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Self-culture is the true ideal for man.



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To do nothing at all is the most difficult thing in the world, the most difficult and the most intellectual. To Plato, with his passion for wisdom, this was the noblest form of energy. To Aristotle, with his passion for knowledge, this was the noblest form of energy also. It was to this that the passion for holiness led the saint and the mystic of mediæval days.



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While, in the opinion of society, contemplation is the gravest thing of which any citizen can be guilty, in the opinion of the highest culture it is the proper occupation of man.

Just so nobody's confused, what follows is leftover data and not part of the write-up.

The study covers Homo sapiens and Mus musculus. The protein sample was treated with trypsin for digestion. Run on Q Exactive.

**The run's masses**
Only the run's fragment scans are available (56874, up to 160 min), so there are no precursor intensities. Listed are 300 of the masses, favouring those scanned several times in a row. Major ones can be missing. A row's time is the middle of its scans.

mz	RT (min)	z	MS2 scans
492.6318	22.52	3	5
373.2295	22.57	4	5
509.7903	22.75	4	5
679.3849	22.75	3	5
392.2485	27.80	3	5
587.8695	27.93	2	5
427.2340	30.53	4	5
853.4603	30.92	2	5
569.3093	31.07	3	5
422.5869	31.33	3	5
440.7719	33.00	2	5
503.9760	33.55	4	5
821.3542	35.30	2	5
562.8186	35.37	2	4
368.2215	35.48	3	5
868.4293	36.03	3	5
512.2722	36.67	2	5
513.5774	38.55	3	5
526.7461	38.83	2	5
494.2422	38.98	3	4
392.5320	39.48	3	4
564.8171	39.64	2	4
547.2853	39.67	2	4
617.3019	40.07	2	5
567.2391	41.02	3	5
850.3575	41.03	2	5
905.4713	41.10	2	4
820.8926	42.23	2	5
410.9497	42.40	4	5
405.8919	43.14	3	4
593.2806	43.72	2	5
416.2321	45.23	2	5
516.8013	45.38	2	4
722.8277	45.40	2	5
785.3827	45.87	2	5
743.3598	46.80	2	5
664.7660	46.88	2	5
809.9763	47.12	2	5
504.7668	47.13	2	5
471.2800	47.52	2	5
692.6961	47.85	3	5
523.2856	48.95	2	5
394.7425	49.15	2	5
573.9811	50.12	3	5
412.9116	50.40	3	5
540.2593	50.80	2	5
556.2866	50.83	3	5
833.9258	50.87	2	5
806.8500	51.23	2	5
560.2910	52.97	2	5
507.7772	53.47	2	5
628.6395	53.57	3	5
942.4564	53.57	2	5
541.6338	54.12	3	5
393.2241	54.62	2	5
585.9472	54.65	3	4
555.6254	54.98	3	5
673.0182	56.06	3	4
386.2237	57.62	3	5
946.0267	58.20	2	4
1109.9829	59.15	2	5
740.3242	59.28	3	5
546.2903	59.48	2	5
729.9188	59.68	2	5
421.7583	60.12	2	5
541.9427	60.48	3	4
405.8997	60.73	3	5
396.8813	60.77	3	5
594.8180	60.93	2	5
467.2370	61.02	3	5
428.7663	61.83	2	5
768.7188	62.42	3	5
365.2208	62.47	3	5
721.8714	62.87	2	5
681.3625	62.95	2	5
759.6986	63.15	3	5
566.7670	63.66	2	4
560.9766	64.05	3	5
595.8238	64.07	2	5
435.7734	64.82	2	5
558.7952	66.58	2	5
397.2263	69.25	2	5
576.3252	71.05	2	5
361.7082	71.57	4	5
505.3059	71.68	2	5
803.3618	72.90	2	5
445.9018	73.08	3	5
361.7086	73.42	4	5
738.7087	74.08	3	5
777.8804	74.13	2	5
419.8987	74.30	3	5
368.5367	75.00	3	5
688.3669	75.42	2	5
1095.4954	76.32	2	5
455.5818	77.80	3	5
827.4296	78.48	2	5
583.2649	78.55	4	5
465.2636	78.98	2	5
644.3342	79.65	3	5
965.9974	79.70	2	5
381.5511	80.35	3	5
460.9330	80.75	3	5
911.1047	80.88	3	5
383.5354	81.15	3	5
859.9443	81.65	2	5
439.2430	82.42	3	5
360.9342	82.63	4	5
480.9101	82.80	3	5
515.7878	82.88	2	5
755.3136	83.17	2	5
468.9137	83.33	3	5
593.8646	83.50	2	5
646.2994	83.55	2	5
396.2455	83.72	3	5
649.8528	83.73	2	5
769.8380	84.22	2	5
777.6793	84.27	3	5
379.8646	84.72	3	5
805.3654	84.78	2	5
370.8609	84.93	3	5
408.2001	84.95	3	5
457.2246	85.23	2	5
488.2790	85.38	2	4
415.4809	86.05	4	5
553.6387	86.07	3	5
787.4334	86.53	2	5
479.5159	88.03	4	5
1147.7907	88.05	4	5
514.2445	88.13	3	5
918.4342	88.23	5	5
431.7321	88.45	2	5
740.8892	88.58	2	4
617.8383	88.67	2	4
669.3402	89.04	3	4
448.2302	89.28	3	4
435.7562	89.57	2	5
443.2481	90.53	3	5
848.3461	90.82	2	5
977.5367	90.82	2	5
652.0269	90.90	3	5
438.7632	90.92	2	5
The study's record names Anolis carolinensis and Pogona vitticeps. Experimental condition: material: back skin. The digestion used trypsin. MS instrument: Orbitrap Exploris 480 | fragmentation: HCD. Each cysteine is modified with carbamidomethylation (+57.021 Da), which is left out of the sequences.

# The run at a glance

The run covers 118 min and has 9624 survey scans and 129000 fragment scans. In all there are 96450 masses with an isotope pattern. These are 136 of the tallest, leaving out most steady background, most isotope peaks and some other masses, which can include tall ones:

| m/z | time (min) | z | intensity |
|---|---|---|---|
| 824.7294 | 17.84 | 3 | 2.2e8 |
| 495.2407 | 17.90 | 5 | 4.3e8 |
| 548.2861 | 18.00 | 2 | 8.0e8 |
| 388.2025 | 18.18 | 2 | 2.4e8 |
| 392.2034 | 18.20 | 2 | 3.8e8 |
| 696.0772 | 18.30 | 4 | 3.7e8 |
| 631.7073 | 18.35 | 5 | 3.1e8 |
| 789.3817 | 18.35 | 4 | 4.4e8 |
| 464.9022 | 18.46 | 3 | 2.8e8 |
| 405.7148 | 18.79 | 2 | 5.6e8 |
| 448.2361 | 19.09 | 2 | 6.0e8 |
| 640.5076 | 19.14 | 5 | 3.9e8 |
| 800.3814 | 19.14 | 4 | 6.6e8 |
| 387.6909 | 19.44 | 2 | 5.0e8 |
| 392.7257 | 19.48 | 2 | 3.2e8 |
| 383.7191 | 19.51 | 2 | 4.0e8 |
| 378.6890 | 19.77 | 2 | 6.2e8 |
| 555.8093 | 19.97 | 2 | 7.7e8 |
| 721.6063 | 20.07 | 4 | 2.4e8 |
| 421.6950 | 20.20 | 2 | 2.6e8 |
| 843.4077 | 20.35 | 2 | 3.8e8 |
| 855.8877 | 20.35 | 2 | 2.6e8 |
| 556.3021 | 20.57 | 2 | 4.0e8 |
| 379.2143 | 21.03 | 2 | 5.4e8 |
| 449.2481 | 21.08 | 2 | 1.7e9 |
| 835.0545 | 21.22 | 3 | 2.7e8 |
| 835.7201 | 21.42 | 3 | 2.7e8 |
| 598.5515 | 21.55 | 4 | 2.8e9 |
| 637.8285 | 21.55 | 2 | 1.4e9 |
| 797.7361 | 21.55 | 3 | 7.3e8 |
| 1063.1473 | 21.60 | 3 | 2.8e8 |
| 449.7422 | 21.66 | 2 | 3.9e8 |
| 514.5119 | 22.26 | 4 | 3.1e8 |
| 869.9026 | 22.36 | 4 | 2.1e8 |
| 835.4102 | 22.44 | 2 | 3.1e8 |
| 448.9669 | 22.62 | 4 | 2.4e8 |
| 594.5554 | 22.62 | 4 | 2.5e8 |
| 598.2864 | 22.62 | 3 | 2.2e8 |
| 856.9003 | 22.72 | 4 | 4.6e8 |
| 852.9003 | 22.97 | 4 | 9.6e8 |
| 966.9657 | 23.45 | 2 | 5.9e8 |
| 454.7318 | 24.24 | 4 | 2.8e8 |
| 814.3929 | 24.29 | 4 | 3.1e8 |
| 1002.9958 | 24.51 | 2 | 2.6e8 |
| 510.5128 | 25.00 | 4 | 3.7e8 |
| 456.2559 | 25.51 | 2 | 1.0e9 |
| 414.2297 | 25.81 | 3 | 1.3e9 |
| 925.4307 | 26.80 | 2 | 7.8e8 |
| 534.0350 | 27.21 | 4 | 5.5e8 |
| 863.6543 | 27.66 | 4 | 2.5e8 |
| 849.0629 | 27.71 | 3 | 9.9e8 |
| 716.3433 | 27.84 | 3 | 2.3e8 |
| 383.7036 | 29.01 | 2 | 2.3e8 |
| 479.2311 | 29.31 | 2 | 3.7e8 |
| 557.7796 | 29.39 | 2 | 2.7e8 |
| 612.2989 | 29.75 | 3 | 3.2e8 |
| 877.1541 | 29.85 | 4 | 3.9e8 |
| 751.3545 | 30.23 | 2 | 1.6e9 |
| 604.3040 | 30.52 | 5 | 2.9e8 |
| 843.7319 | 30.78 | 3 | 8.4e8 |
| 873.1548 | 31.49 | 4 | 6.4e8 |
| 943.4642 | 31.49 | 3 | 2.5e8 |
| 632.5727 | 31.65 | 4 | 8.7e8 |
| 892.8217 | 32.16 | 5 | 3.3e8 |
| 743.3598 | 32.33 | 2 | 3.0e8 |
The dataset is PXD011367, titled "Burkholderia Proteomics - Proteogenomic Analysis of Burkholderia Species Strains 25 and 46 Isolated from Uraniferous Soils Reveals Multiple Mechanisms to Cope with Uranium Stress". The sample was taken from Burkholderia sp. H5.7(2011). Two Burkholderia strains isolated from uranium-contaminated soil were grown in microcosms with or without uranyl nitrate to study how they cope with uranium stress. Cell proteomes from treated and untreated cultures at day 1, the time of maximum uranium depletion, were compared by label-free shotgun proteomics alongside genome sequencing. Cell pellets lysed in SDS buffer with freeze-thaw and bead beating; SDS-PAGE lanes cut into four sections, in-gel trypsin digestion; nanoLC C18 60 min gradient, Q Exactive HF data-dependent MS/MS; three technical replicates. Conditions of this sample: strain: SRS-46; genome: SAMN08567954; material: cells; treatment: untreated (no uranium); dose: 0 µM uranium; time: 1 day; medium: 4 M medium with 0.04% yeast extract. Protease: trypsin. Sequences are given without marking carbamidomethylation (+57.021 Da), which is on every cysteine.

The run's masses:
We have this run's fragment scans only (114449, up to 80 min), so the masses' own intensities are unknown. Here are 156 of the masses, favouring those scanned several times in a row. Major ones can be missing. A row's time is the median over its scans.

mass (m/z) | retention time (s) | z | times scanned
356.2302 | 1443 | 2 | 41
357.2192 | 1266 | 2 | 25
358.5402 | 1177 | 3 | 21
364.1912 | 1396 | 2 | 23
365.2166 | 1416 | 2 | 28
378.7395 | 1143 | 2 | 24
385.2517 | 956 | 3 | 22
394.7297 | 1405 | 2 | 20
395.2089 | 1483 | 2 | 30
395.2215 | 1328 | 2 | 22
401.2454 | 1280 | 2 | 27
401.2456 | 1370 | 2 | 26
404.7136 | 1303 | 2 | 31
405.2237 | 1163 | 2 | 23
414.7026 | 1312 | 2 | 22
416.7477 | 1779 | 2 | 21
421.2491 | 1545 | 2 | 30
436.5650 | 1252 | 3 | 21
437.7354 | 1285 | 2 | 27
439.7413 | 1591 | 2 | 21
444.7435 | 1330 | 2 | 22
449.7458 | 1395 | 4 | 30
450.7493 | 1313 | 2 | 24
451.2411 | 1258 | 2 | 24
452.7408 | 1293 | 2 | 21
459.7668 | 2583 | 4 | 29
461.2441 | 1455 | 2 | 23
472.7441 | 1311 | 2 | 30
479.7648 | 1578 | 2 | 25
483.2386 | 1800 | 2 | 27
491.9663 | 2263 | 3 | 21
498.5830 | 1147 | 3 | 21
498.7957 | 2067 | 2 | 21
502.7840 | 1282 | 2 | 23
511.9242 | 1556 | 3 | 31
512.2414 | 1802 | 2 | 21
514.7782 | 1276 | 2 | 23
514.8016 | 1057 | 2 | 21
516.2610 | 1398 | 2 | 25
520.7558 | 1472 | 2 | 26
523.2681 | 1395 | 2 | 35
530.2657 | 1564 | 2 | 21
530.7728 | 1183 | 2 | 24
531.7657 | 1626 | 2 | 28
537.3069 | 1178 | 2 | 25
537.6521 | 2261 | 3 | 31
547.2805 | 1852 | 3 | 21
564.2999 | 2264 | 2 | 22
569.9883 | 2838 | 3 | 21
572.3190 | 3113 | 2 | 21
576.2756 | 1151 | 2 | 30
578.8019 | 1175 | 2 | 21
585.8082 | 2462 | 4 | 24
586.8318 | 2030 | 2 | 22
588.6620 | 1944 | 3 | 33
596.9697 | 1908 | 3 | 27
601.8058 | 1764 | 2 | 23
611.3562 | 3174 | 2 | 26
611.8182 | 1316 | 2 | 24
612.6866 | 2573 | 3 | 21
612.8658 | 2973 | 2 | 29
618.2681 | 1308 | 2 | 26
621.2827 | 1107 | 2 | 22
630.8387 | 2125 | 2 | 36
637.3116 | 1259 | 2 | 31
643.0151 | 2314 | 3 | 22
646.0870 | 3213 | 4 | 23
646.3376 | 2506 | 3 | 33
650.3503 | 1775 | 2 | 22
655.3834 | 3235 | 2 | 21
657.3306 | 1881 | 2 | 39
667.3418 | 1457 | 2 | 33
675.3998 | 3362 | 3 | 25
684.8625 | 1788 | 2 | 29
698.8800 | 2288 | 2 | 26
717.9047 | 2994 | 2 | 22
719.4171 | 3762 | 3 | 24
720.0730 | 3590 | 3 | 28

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Most people become bankrupt through having invested too heavily in the prose of life. To have ruined oneself over poetry is an honour.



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Human life is the one thing worth investigating. Compared to it there is nothing else of any value. It is true that as one watches life in its curious crucible of pain and pleasure one cannot wear over one's face a mask of glass nor keep the sulphurous fumes from troubling the brain and making the imagination turbid with monstrous fancies and misshapen dreams.


There are poisons so subtle that to know their properties one has to sicken of them. There are maladies so strange that one has to pass through them if one seeks to understand their nature. And yet what a great reward one receives ! How wonderful the whole world becomes to one !